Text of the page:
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Personnes d’Acadiana: A Family Meal

With the assistance of her two daughters, Glenda Broussard of Breaux Bridge cooks plate lunches for the common man and culinary stars alike.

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     “You talk about nervous,” Broussard says. “I’m a small business. I’m not a bigwig, so I was concerned how they’d respond to the food. I thought Anthony would be like, ‘What’s this little hole in the wall place?’ But he wasn’t like that. He made me feel like royalty.

    “He took his first bite and just said, ‘Wow, this is the gravy of the gods.’ I was too relieved, but once that passed, that small compliment really touched my heart.”

    Once a dispatcher for the St. Martin Parish Sheriff’s Office, Broussard worked within the tight confines of a single mother’s budget and saved money by bringing her own lunch from home rather than eating out. In time, an audience gathered in the break room every time she peeled back the foil or opened a Tupperware lid. A couple of co-workers paid Broussard to bring in an extra plate or two. Soon she was feeding the entire department.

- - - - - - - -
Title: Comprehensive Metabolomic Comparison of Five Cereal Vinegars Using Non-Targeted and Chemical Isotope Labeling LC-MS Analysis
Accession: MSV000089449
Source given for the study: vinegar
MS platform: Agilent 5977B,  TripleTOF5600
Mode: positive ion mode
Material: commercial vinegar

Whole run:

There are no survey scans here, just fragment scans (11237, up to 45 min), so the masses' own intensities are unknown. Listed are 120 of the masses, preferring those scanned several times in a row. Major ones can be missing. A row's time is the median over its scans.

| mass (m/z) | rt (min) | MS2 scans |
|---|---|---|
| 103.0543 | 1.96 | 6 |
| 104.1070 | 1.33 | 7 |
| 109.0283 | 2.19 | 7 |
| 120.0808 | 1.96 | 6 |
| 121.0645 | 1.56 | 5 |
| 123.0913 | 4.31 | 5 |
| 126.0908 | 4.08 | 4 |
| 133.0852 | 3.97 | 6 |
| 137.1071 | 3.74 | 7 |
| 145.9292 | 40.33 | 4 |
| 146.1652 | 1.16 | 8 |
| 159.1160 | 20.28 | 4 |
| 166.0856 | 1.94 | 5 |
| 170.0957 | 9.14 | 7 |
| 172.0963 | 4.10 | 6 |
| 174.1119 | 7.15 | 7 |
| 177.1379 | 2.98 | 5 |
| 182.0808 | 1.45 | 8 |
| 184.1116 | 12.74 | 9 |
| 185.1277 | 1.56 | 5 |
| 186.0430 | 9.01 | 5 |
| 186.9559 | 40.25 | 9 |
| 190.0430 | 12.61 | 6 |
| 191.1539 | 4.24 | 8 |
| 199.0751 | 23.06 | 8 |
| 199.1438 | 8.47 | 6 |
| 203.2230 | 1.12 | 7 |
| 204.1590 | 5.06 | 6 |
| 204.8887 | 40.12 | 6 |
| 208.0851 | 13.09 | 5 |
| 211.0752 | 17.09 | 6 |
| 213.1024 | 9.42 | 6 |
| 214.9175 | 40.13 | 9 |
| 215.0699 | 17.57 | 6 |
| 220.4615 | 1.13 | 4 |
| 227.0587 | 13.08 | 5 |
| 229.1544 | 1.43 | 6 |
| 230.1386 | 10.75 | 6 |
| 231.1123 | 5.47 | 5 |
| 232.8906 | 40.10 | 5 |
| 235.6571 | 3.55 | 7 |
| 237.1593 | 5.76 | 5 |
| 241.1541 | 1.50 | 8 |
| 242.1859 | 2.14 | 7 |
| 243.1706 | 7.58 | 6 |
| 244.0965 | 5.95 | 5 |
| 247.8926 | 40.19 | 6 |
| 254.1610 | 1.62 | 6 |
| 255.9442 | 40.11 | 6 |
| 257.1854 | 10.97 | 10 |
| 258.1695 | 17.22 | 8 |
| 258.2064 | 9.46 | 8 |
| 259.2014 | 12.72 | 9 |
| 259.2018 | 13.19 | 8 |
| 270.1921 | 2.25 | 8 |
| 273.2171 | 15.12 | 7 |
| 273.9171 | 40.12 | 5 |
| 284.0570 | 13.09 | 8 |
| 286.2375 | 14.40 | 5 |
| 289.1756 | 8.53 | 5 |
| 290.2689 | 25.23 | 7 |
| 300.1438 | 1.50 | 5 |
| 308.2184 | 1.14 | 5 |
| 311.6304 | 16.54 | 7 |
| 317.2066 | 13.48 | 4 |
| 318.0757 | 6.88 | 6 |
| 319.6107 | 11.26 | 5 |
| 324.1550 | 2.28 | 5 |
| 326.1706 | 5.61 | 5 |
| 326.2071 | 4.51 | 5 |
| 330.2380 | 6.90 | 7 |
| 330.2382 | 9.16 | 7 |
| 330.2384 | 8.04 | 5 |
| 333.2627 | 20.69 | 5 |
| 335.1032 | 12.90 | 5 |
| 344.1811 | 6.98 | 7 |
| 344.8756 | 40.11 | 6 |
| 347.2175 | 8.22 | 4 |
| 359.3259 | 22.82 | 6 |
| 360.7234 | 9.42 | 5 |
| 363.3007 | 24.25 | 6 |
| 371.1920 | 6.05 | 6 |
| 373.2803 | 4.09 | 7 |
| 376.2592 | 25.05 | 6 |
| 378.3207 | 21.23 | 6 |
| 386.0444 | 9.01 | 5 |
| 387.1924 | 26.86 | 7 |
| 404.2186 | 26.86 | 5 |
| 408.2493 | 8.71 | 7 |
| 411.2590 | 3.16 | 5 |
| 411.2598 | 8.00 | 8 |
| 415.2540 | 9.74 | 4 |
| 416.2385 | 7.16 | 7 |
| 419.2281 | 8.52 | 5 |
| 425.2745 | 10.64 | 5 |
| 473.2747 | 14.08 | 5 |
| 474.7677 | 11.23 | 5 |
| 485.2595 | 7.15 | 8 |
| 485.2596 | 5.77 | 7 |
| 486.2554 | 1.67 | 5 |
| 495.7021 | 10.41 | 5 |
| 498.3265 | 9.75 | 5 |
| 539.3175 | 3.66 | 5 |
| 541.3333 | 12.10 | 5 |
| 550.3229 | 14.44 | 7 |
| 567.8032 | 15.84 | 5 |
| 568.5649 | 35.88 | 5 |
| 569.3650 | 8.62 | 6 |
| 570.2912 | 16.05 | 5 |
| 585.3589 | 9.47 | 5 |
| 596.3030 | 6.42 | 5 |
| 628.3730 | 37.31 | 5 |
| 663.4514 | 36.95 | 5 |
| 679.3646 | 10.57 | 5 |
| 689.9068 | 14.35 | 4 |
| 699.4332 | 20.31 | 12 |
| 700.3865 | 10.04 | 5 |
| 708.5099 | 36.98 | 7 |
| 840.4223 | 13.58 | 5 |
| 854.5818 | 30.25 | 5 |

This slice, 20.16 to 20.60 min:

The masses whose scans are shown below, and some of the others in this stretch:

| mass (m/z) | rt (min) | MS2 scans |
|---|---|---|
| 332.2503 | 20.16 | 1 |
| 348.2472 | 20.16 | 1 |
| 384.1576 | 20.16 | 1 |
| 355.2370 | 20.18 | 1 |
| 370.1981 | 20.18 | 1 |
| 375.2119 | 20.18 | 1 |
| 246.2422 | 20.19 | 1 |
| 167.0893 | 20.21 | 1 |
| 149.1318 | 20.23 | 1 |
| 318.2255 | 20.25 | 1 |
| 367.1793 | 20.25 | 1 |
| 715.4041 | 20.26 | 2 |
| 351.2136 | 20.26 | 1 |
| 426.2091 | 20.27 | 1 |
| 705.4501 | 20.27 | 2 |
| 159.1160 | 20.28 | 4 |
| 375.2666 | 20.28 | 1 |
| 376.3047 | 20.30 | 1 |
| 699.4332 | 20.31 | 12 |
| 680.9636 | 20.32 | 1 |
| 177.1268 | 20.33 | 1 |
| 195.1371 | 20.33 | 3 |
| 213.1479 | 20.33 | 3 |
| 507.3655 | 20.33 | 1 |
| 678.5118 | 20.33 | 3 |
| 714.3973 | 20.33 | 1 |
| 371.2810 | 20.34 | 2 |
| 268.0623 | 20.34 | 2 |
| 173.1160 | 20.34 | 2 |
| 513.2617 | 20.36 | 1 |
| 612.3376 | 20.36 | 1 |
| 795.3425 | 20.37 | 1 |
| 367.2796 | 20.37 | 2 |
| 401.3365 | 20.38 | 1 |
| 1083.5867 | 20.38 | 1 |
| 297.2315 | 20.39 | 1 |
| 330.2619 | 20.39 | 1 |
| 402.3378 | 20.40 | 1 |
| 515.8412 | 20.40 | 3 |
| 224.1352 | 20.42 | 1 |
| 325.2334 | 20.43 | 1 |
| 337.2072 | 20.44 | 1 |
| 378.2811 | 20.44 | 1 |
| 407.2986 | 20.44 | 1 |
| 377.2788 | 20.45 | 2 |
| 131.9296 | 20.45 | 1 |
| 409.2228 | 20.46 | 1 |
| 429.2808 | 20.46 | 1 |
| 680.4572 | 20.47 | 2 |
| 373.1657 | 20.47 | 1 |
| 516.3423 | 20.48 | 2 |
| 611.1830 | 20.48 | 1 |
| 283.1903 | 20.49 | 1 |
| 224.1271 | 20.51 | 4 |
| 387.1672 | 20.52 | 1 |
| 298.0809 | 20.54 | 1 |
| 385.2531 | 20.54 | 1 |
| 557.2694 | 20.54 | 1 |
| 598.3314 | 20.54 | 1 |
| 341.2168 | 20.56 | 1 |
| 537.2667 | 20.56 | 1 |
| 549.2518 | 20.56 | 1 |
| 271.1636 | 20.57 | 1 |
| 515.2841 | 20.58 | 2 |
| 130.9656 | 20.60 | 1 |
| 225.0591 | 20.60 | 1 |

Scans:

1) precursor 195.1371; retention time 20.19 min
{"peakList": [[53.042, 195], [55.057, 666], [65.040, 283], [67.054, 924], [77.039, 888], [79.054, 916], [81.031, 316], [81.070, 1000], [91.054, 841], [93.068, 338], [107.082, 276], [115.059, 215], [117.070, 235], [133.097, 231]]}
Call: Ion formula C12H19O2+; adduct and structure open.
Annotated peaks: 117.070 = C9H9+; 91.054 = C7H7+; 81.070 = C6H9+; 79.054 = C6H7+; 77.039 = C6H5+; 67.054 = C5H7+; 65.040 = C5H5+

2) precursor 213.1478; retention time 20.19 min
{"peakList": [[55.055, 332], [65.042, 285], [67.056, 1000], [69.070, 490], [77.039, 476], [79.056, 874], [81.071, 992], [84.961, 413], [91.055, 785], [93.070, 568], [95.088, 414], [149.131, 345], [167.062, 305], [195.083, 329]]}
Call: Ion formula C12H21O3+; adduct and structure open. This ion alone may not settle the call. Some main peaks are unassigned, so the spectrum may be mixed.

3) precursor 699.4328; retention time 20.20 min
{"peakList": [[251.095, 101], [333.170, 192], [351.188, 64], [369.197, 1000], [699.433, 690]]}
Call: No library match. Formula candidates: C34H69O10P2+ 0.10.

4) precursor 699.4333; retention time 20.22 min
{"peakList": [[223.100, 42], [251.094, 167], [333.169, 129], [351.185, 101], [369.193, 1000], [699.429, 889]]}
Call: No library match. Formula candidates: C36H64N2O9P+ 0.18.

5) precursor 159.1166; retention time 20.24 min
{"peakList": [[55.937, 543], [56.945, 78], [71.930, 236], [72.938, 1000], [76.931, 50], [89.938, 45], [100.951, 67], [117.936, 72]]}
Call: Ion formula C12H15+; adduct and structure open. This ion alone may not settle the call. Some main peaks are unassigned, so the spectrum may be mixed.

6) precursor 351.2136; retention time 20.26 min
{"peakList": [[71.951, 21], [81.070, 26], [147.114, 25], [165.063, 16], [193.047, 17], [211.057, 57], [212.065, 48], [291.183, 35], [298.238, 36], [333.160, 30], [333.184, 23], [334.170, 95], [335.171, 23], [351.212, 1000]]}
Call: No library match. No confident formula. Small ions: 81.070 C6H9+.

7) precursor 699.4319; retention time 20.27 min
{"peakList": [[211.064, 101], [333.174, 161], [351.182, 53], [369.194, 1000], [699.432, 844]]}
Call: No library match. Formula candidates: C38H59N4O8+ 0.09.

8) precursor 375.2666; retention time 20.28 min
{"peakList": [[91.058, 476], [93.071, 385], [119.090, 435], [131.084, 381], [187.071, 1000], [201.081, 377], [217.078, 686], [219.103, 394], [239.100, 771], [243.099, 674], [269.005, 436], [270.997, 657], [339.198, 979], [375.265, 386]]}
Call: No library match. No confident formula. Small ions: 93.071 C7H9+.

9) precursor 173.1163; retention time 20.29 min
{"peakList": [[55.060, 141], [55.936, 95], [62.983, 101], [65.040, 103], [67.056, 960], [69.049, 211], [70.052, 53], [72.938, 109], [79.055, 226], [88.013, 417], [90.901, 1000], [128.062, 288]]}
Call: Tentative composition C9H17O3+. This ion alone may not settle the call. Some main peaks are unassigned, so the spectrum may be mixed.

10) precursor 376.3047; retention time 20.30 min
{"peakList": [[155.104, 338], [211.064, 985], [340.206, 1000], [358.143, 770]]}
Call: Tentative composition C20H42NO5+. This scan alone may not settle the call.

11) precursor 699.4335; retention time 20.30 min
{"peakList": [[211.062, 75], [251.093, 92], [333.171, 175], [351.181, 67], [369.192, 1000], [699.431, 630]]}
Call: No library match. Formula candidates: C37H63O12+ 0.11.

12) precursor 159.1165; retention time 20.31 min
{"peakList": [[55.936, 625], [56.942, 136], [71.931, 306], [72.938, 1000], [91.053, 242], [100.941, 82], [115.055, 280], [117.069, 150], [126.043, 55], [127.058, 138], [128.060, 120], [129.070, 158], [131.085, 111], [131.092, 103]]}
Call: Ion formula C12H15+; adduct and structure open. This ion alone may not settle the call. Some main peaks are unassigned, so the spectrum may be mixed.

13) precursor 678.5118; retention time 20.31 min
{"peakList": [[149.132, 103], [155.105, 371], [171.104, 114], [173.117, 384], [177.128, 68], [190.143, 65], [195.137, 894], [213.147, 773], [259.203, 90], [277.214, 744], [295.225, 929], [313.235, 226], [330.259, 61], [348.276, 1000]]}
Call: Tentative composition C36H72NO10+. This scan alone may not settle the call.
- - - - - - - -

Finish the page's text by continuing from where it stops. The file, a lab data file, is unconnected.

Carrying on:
“It got to the point that I was bringing in so many plates that I said: ‘I can’t fit all of these plates in my car. They need to come to me.’”

    Broussard’s passion for cooking blossomed when she was about 8 or 9 years old, she guesses. Her grandmother cooked, and Broussard recalls being able to tell what was on the stove simply by the smells wafting from it. Almost every day after school, Broussard stood next to her grandmother’s hip, absorbing culinary intricacies and secrets you can’t read in a cookbook. Grandmother rarely measured but never leaned on shortcuts – a rule Broussard took as gospel as she doesn’t use any pre- or partially prepared ingredients in her restaurant dishes.

    “To this day, I can taste something and go back to my kitchen and cook that same dish I tasted without a recipe,” Broussard says. “It just becomes a part of you. It’s a personal experience, a sense of yourself. And when I feed you, it’s a personal experience. What I do might take a little bit longer, but it tastes better.”

    Given the swelling popularity of Glenda’s Creole Kitchen, Broussard has pondered expansion on more than one occasion, only to pass on the idea. Yeah, it might bring in additional income, but it wouldn’t be the same, she claims. It would be the same ingredients and the same recipes, sure. But it wouldn’t taste the same. It wouldn’t feel the same.

    “I want to make you feel like you’re at Grandma’s house,” Broussard says. “Come here, and eat, and stay, and talk if you don’t have to go back to work. They’ll come in and call me Tante Glenda, so they view me as part of their family, and they’re part of my family.”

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